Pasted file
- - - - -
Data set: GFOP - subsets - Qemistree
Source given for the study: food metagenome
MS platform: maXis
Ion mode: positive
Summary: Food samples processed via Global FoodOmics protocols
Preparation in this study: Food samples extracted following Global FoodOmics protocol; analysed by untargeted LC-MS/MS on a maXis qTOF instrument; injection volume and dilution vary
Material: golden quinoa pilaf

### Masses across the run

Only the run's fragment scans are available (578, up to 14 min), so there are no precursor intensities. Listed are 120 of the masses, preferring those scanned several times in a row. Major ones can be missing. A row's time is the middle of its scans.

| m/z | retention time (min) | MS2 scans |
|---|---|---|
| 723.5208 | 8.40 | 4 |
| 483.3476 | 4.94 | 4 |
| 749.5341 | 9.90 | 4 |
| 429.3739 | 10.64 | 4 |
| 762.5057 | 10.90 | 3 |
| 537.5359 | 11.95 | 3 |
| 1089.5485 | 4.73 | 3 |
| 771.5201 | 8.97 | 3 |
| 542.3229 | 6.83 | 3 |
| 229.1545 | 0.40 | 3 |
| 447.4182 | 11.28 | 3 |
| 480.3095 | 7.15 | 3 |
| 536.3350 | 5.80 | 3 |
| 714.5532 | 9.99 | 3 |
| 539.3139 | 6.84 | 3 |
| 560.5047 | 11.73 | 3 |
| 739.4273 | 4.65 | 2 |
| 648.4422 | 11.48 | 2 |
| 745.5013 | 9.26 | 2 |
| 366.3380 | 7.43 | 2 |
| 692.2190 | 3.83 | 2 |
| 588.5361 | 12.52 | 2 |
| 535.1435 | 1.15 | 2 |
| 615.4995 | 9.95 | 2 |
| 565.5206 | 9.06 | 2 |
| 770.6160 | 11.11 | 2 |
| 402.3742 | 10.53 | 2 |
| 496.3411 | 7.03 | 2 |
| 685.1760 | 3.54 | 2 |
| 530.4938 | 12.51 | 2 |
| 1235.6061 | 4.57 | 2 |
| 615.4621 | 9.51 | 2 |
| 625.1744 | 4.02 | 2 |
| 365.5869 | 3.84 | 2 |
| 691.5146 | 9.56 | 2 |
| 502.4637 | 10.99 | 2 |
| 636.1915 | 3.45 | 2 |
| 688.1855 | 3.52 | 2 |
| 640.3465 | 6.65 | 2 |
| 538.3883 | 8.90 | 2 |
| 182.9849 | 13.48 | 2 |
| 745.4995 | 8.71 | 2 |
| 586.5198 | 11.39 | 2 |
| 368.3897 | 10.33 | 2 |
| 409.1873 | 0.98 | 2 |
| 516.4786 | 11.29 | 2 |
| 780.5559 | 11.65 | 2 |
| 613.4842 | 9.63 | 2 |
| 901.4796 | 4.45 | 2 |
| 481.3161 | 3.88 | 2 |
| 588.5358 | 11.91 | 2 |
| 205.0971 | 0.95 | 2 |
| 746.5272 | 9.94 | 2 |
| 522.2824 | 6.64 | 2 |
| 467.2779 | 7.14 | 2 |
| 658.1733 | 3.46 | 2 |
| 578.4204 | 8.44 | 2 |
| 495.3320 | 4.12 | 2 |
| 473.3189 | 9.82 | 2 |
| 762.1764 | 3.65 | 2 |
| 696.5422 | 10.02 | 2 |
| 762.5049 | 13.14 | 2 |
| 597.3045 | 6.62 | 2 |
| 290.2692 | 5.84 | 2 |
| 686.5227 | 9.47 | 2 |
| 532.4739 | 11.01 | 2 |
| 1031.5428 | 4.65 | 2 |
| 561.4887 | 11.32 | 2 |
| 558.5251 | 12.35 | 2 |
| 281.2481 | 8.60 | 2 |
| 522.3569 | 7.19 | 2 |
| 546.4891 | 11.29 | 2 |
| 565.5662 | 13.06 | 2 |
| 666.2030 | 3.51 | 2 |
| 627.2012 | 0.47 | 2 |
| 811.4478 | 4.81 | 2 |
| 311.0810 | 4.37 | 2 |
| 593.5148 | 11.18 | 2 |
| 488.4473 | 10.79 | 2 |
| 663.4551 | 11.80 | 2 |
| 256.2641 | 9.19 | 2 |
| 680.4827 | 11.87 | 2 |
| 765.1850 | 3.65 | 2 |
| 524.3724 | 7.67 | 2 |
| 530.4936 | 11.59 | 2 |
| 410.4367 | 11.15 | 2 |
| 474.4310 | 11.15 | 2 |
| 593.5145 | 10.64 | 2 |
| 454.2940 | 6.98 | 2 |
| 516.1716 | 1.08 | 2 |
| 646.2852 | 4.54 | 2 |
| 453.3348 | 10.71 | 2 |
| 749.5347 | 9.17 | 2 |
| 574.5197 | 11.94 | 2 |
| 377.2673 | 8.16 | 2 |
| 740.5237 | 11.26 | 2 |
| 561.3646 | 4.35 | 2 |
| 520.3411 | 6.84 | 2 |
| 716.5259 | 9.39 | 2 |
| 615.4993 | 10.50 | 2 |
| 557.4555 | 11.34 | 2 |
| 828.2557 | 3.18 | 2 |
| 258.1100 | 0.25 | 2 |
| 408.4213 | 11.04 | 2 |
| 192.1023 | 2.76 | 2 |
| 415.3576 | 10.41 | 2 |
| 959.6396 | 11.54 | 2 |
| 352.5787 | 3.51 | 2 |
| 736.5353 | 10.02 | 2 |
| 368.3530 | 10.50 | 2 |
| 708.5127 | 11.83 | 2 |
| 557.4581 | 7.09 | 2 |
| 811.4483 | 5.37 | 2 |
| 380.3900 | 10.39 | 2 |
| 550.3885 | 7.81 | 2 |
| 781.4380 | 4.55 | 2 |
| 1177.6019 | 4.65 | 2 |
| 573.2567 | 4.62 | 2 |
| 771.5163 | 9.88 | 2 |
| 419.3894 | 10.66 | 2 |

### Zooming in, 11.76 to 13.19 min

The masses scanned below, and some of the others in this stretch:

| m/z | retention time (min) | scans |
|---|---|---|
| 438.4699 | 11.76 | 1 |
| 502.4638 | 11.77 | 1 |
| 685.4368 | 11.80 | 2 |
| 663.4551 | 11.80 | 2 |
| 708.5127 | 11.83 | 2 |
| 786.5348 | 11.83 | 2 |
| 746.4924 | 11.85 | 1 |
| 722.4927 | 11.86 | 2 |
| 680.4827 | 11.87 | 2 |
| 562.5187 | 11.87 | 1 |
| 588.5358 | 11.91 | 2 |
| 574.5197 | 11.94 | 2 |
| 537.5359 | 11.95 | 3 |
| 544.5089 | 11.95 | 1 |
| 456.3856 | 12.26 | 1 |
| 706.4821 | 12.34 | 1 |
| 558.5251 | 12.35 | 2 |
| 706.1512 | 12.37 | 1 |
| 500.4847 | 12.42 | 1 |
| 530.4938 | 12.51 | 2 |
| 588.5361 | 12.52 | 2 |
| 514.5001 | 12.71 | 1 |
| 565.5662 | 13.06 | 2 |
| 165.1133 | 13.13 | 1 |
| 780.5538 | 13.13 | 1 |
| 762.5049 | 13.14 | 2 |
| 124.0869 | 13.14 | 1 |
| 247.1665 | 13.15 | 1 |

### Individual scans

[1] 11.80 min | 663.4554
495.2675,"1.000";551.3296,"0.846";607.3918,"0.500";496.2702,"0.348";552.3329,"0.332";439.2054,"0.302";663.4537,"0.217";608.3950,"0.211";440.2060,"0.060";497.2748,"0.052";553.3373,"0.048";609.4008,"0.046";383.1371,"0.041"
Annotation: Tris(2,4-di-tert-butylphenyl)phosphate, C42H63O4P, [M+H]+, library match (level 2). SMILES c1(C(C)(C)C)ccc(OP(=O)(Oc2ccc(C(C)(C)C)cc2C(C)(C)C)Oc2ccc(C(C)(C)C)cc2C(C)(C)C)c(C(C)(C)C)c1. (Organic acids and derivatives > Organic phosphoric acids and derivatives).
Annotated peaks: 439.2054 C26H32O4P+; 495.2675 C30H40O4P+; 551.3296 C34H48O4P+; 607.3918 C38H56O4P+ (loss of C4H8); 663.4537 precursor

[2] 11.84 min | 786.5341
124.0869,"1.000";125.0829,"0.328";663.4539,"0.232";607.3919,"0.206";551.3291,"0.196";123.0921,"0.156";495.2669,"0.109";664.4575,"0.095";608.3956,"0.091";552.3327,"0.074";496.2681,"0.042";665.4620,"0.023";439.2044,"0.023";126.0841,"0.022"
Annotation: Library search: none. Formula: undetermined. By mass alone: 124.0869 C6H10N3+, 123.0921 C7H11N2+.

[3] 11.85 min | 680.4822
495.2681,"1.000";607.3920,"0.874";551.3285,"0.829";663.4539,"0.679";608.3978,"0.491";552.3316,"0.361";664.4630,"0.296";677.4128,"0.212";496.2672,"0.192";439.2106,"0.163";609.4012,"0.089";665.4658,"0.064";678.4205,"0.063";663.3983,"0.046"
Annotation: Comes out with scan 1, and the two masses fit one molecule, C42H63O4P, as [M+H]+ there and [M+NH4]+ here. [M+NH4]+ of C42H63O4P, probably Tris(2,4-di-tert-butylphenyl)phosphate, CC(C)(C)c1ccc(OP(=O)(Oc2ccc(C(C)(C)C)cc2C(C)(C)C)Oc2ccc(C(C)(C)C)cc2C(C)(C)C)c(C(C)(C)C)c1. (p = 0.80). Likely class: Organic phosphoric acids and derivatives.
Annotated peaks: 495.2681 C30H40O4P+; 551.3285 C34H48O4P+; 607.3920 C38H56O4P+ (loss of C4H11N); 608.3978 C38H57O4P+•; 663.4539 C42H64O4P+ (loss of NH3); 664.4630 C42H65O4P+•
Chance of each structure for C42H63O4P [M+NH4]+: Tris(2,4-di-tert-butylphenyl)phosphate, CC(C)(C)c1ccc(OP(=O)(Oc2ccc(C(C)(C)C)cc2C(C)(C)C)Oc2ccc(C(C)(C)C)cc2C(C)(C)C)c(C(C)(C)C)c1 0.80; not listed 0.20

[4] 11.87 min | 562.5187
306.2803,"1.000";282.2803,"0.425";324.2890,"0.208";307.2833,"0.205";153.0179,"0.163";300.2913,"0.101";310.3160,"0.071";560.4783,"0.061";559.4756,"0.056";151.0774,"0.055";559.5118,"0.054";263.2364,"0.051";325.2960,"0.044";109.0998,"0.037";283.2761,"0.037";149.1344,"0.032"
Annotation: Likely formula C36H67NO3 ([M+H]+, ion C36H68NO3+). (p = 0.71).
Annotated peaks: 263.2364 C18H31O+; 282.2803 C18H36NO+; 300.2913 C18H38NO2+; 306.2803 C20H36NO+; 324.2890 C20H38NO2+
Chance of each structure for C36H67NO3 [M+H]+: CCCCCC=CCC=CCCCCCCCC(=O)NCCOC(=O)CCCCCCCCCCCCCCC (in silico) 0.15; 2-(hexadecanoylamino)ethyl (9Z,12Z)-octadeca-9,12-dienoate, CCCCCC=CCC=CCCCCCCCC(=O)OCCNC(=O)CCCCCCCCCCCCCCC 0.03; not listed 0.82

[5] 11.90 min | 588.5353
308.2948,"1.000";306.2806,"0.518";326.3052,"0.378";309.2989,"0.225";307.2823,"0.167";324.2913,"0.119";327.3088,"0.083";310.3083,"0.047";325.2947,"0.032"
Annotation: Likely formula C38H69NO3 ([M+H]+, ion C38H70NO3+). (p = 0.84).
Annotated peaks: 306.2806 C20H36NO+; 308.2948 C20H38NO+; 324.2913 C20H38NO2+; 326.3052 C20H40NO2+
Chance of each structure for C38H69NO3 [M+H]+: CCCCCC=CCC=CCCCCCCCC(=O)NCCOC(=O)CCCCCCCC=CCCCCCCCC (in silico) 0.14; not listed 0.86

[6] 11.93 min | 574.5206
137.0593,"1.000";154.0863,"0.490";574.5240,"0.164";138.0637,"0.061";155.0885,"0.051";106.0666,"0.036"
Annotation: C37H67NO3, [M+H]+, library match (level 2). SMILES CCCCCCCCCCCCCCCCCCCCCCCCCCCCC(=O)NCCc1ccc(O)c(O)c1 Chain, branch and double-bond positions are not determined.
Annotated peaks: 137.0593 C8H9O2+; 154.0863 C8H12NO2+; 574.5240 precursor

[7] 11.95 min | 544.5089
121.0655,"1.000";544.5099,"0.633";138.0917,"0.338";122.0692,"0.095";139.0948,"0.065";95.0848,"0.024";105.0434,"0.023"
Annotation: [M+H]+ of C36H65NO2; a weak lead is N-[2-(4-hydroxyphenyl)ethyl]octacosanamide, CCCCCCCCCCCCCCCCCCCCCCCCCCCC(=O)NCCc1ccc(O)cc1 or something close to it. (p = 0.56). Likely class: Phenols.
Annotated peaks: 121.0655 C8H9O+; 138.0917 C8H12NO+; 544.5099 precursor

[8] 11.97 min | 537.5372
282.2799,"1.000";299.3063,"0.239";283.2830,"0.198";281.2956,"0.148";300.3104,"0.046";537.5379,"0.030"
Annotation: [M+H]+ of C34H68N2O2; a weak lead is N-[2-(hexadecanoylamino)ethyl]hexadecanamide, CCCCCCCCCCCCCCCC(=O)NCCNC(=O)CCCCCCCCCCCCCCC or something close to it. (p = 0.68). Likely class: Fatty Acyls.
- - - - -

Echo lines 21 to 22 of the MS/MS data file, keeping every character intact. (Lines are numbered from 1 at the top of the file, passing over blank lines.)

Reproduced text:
| 229.1545 | 0.40 | 3 |
| 447.4182 | 11.28 | 3 |